J'ai un petit faible pour les avions Vintage
C'était il y a 40 ans
Le dernier des Lockheed commerciaux...
En attendant un retour de Lockheed qui subit la contraction des commandes militaires
Une bataille au couteau avec le DC10 qui avait pour lui d'avoir deux motorisations et d'avoir un marge de croissance plus forte... (y a une sacrée différence entre le DC10-10 et le DC10-30 en terme de MTOW).
Un Tristar qui a étrenné les Rolls Royce Trent
Qui a étrenné le collage métal sur métal pour les panneaux de fuselage sur les cadre (et de sacré grand panneaux...)
Qui disposait d'un dispositif de "Load alleviation"
Une belle bête, au succès incomplet.
Si je me motive j'ai pas mal de docs sous la main (dont les consos à toutes les altitudes, vitesses et poids )
Forty years ago today (16 Nov.), Lockheed launched what would be its final assault on the commercial market, with the first flight of the L-1011 TriStar.
On this day in 1970, the widebody trijet completed its maiden sortie from its purpose-built production facility in Palmdale, California. Dubbed the “Star Factory in the Desert”, this plant was capable of producing up to 10 L-1011s a month, but due to a mix of early problems with its Rolls-Royce RB211 engines (which delayed the programme and also hampered the trijet’s longer-term development) as well as intense competition from the very similar but ultimately more capable DC-10, Palmdale’s TriStar output never got near that level.
The TriStar entered service with launch customer Eastern Airlines on April 30 1972, between Miami and New York via Atlanta, and went on to see service across the globe, operating with many major carriers in North America, Europe, the Middle East and Asia.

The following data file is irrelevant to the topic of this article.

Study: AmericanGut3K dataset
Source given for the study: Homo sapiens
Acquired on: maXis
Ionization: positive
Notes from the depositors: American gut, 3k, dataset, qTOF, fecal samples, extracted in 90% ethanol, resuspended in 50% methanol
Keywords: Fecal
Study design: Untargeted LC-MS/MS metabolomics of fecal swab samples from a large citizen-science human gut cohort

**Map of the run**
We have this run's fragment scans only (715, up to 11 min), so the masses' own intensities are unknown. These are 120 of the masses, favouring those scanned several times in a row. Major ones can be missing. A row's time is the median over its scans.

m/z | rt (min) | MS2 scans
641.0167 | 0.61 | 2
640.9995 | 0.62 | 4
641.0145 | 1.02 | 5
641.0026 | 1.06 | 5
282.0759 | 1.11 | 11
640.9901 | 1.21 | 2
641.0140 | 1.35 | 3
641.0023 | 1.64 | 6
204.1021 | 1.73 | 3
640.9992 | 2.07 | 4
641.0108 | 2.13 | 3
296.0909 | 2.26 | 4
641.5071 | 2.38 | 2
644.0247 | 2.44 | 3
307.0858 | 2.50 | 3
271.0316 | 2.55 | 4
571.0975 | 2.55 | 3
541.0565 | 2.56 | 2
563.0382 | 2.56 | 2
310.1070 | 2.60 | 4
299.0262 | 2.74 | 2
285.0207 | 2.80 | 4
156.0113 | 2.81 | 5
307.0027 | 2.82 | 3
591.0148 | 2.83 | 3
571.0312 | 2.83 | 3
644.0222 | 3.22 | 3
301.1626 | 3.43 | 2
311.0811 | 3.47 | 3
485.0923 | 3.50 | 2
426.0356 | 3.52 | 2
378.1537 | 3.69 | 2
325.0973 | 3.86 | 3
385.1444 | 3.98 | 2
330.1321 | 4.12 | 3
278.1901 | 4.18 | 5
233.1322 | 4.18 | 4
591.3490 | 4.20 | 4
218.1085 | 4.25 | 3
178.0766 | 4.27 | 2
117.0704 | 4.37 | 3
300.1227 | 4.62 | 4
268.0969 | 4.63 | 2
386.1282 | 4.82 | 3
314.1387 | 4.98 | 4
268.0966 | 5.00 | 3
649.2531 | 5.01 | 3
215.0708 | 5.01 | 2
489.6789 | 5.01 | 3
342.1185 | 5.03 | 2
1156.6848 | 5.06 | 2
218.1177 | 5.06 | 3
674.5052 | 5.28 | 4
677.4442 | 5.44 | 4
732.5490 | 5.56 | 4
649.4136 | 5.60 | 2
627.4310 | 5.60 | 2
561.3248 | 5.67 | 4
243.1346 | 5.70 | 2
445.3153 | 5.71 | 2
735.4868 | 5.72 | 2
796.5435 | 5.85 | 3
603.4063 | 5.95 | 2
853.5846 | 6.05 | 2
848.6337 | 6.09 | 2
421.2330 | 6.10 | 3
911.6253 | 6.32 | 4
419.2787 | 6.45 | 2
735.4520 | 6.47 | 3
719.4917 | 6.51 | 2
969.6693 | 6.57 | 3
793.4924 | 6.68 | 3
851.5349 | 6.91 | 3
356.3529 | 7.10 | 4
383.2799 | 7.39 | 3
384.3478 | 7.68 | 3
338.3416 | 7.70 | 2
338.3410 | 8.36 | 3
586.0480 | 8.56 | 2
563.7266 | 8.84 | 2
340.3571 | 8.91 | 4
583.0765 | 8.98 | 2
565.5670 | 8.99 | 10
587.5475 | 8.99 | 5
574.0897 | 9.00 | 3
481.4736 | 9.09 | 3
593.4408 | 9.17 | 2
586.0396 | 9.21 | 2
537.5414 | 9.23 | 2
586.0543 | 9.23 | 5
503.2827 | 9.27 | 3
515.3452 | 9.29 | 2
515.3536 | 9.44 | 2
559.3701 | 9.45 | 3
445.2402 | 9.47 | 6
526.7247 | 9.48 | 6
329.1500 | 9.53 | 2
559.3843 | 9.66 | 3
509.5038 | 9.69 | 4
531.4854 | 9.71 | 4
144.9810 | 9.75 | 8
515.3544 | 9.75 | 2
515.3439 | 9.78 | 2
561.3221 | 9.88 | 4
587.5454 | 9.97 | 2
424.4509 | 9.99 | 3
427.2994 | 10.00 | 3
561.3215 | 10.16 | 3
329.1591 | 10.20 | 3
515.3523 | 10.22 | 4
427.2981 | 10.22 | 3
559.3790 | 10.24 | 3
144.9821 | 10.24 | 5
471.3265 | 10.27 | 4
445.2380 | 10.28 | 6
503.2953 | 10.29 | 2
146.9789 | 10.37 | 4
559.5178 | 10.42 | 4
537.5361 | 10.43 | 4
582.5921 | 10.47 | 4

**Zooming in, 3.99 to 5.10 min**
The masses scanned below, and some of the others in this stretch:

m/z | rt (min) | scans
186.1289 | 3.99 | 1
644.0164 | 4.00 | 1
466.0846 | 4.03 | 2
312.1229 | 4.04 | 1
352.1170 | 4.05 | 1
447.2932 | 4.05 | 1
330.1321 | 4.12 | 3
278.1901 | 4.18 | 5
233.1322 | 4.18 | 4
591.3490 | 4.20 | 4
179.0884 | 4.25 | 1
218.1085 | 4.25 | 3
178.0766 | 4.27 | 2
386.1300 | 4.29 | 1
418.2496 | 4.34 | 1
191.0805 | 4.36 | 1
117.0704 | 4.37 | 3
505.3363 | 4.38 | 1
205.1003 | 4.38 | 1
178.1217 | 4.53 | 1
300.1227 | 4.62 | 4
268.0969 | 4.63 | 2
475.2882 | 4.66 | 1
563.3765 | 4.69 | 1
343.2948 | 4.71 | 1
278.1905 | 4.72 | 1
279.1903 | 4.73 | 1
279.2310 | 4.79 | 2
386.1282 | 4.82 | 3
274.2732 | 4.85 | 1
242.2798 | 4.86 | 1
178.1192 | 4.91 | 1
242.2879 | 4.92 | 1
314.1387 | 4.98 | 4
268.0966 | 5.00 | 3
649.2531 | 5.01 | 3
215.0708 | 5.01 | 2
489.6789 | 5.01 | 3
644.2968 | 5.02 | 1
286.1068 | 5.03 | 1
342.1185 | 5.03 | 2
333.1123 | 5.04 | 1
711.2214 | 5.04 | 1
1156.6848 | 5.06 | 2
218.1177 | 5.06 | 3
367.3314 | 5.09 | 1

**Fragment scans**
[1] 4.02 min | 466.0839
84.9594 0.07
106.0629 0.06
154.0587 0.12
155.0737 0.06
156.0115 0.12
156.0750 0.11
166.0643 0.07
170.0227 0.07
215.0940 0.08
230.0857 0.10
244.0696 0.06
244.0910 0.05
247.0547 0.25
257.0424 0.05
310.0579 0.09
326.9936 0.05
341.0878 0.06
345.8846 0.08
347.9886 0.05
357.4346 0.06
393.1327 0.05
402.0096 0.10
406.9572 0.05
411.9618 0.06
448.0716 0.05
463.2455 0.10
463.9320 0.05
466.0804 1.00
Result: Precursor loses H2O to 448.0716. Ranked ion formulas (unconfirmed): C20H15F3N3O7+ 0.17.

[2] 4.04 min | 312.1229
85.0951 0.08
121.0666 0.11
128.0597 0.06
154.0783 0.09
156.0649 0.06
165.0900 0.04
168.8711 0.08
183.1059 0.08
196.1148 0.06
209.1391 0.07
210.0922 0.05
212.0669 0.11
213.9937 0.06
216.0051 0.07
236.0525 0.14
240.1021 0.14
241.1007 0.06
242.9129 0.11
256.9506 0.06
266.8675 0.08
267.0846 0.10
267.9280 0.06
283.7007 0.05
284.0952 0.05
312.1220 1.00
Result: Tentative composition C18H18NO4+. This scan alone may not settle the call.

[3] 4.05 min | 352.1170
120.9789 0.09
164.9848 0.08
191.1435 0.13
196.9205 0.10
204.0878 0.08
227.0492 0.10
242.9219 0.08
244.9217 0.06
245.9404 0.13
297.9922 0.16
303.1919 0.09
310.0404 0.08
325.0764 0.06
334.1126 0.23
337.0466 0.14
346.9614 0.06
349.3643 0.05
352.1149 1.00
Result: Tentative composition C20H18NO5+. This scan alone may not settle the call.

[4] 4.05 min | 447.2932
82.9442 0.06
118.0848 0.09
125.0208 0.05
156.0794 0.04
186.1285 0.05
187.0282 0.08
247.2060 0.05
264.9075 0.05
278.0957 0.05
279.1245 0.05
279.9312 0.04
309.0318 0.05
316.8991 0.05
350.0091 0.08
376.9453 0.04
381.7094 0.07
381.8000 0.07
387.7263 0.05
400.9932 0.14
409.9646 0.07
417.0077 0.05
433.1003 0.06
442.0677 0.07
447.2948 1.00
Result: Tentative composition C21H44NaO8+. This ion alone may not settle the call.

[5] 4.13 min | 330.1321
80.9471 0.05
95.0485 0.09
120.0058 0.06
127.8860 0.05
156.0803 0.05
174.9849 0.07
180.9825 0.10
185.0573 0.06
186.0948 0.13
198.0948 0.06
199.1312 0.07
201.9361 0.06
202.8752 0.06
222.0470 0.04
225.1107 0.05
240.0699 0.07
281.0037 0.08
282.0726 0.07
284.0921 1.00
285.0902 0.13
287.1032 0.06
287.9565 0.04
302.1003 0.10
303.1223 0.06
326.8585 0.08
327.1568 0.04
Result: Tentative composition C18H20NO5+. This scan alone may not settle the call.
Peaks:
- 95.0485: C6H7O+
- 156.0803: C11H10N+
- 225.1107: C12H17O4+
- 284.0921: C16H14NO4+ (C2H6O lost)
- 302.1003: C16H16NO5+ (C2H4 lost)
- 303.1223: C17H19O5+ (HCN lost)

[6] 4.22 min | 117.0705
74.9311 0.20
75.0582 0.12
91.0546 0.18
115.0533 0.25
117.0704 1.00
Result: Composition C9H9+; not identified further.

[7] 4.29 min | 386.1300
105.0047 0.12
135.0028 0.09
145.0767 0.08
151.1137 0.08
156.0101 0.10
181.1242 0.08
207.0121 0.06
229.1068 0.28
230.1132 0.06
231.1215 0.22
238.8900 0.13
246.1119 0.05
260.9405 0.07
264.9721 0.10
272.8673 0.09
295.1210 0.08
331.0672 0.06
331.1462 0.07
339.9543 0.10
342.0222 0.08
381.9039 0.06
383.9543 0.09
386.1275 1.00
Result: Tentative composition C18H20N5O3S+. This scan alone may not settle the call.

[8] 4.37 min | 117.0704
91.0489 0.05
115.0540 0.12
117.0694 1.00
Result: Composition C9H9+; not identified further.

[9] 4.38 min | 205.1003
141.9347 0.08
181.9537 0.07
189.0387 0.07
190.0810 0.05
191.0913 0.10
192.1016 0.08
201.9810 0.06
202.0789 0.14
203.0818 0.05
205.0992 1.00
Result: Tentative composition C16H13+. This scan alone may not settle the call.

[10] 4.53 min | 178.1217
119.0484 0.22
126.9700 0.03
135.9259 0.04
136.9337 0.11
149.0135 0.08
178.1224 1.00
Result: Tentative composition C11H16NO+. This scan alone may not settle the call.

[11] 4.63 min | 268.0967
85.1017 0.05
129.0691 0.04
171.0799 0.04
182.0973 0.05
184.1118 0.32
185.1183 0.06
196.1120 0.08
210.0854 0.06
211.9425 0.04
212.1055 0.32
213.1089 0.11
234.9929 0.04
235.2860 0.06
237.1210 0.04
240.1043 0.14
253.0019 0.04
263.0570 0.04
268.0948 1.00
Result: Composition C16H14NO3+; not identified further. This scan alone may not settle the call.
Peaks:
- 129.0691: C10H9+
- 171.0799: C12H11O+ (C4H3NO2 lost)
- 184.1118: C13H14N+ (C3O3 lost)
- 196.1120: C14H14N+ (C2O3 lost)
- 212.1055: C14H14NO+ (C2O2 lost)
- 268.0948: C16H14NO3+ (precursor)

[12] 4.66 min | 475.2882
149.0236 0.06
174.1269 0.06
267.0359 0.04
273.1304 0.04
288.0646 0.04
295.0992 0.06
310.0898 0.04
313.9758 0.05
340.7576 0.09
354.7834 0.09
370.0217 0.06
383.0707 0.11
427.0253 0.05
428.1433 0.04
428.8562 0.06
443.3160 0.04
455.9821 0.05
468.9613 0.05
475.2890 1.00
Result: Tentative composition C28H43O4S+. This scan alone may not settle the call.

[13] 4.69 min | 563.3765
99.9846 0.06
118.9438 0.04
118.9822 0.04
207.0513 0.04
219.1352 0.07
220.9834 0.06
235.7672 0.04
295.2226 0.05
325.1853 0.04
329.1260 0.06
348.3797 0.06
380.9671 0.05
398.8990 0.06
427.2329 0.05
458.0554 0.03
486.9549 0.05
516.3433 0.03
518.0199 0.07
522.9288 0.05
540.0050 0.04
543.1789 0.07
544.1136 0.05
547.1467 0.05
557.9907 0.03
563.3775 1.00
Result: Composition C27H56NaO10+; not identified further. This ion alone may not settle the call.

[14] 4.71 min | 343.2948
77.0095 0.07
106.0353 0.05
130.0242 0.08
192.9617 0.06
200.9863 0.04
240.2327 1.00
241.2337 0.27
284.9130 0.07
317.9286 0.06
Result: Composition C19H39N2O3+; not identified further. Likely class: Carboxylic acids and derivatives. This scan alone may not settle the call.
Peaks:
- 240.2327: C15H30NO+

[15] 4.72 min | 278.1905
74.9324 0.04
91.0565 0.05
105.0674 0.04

Nicknamed “Star Ship” by flight crews who adored its handling and advanced technology, British Airways pilots showed their affection for the TriStar by dubbing it “PFM” or “Pure F**king Magic”!
Lockheed built a total of 250 TriStars between 1970 and 1983, and delivered all but one of those. A late attempt to match its rival’s range with the “cut and shut” long-range TriStar 500 ended up being too little, too late – just 50 were sold. And the TriStar's lack of payload capability prevented it from enjoying the success of the DC-10 as a freighter in its later years.
So there is now just a handful of TriStars operational around the world, with the Royal Air Force's nine aircraft being the largest single fleet. According to Aviation Week data providers Ascend and JetNet, just three other TriStars remain operational: two with Sands of Las Vegas and One with TriStar Air o Egypt.
The RAF’s nine ex-BA and Pan Am TriStar 500s are due to continue serving with 216 Sqn at RAF Brize Norton for three more years, before being replaced by Airbus A330 tankers, which will probably bring the curtain down on what was Lockheed’s last roll of the dice in the commercial sector.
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